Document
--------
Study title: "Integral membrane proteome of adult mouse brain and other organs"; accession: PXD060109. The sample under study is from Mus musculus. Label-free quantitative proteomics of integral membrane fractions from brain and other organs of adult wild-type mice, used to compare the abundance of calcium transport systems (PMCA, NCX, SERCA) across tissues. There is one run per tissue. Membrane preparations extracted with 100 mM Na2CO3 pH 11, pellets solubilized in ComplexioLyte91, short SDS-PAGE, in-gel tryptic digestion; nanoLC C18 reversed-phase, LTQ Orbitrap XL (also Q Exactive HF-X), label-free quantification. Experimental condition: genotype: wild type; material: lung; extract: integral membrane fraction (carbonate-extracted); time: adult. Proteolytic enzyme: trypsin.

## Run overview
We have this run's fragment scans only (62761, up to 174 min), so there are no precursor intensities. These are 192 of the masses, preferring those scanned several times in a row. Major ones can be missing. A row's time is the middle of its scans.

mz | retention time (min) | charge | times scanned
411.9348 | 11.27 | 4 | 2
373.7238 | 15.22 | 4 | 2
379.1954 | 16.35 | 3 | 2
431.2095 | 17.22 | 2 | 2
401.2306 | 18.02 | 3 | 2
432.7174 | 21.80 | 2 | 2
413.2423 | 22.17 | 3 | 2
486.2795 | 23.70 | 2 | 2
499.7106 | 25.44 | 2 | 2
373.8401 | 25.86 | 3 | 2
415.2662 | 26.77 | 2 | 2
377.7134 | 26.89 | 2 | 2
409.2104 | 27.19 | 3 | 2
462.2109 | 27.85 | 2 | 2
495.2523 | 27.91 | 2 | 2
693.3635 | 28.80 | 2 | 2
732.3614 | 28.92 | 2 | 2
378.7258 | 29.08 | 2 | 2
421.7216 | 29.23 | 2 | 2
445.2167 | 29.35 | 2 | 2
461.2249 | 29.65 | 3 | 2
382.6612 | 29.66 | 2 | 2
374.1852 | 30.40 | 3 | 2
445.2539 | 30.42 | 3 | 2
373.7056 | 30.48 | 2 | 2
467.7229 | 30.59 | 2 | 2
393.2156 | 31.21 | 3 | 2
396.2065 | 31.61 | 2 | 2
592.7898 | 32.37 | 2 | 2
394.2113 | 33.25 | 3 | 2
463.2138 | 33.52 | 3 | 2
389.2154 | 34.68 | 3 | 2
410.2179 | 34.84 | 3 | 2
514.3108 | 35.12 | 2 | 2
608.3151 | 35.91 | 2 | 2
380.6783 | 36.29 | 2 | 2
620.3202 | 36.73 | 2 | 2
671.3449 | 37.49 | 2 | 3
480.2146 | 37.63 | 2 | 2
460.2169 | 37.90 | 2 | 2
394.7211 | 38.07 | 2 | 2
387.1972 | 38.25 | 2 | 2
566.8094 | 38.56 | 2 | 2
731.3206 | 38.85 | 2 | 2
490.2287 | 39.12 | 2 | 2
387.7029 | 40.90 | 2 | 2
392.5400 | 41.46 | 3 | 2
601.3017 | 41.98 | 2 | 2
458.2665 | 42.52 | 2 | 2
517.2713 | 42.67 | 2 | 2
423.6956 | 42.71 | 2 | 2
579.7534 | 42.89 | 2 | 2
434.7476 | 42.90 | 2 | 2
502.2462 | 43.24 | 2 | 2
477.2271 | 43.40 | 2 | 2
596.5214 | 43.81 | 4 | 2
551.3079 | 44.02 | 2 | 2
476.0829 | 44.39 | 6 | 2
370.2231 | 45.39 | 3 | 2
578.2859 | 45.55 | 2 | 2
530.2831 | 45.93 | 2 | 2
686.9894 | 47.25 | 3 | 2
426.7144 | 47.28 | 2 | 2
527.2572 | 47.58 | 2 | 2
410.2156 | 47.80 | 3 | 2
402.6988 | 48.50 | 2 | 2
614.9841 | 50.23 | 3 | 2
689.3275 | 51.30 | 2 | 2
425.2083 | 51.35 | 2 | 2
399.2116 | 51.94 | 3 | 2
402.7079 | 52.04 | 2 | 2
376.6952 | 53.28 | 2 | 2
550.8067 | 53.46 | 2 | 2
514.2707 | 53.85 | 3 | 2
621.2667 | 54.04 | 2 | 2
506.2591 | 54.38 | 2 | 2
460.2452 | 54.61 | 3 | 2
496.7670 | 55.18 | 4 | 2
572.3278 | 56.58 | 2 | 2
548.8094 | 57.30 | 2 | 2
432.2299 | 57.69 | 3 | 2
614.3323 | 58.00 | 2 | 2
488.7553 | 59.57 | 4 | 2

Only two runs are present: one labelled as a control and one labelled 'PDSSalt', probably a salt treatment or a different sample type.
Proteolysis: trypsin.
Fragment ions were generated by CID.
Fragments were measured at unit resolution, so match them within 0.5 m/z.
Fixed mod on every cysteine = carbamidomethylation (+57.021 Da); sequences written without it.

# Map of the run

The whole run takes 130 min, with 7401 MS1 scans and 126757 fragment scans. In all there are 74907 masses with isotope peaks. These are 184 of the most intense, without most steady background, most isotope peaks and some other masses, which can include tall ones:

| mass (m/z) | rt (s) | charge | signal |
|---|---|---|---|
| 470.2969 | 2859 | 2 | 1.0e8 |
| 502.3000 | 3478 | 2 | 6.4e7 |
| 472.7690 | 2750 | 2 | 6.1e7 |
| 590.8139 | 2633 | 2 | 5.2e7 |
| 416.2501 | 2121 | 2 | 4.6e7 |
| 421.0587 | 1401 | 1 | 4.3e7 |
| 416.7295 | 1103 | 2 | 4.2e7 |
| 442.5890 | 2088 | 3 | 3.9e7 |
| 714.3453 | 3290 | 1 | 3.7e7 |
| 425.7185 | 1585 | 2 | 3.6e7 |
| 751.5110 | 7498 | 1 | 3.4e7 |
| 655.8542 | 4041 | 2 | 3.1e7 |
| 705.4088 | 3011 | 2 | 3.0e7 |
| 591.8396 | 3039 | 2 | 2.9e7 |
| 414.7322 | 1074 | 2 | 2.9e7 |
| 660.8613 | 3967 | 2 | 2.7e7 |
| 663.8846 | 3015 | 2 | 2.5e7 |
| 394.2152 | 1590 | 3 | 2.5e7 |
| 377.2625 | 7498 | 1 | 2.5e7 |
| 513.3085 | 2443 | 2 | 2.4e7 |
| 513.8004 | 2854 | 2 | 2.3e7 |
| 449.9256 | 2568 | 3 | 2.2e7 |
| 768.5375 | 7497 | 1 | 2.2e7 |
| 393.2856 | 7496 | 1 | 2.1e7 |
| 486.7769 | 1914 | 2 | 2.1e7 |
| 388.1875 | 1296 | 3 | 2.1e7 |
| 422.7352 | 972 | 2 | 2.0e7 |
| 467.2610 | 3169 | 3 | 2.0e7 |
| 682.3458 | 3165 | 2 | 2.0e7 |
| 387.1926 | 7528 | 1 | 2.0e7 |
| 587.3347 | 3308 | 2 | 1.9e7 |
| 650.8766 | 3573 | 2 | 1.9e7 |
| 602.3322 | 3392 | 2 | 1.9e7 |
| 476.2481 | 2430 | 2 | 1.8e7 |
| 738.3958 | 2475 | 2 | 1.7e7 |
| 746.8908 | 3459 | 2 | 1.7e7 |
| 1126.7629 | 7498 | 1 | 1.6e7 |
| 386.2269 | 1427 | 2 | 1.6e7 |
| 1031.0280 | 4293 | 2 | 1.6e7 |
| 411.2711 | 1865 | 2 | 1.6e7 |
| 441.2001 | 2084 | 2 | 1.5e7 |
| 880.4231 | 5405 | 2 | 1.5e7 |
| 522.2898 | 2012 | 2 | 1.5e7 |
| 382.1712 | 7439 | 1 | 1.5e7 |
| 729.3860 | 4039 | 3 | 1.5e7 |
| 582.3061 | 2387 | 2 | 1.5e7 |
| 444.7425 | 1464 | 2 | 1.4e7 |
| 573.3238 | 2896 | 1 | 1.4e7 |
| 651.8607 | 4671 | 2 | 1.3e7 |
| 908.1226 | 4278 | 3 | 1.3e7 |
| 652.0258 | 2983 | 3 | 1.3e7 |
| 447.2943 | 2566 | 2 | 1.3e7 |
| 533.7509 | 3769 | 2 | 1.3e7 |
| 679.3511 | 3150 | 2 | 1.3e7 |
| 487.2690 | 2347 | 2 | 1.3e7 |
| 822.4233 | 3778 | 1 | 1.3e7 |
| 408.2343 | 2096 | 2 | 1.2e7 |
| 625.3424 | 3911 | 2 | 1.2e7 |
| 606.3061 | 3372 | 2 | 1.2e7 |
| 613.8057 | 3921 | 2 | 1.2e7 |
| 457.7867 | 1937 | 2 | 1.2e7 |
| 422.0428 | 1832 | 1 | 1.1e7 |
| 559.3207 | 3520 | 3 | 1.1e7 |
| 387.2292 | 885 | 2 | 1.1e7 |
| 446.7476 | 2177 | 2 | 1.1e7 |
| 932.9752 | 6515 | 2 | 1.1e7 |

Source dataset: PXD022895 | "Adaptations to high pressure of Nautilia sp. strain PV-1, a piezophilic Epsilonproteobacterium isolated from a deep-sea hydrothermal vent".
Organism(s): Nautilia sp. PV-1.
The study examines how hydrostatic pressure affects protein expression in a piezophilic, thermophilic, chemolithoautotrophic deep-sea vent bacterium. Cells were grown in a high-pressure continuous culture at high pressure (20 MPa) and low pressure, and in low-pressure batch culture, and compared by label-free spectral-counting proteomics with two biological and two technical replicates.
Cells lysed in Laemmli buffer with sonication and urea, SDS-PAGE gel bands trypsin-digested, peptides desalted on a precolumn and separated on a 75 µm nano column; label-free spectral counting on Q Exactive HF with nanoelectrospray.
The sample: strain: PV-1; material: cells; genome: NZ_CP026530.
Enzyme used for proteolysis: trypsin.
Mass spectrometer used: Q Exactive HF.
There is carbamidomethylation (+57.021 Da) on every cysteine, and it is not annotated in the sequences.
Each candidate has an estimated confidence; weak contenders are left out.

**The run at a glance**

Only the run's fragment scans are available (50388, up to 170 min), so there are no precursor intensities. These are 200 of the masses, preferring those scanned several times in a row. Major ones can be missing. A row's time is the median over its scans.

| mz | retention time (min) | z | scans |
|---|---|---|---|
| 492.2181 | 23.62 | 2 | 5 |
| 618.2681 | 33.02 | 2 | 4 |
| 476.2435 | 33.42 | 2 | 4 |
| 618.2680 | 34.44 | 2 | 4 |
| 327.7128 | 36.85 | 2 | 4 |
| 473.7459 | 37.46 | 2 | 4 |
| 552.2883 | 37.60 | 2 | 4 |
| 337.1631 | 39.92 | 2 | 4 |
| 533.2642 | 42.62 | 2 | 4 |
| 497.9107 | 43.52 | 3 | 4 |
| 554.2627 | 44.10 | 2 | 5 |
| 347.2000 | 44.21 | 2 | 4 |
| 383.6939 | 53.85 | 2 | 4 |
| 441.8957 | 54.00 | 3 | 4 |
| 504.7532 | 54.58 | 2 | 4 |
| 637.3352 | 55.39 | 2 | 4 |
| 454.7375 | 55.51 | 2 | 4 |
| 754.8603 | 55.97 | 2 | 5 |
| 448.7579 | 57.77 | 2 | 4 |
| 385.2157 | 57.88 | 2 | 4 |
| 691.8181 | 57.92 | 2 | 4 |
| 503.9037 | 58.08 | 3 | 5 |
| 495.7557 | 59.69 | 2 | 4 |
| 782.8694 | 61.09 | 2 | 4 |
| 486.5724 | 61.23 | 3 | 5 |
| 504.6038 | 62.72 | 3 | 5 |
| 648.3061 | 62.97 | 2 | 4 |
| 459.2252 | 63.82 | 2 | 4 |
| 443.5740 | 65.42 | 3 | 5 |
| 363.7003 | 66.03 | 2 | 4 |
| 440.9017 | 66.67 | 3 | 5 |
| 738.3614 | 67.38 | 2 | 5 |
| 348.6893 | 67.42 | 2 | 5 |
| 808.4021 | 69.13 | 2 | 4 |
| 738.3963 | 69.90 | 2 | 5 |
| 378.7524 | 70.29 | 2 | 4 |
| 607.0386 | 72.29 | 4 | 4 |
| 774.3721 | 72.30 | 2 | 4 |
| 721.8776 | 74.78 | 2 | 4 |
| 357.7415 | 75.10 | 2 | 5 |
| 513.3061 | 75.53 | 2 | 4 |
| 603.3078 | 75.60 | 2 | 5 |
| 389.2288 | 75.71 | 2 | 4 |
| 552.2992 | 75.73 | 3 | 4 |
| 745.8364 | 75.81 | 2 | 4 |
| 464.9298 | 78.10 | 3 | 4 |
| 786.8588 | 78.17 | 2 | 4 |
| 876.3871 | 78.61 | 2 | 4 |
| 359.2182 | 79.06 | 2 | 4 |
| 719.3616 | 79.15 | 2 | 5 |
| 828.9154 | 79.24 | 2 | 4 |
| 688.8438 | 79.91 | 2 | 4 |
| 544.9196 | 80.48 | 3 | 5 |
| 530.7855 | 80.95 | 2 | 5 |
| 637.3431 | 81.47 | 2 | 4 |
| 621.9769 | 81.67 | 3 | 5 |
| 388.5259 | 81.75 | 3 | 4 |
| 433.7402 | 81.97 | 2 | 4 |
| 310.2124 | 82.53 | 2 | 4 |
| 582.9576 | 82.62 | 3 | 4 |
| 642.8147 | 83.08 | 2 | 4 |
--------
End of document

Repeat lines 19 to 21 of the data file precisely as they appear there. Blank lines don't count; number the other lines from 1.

495.2523 | 27.91 | 2 | 2
693.3635 | 28.80 | 2 | 2
732.3614 | 28.92 | 2 | 2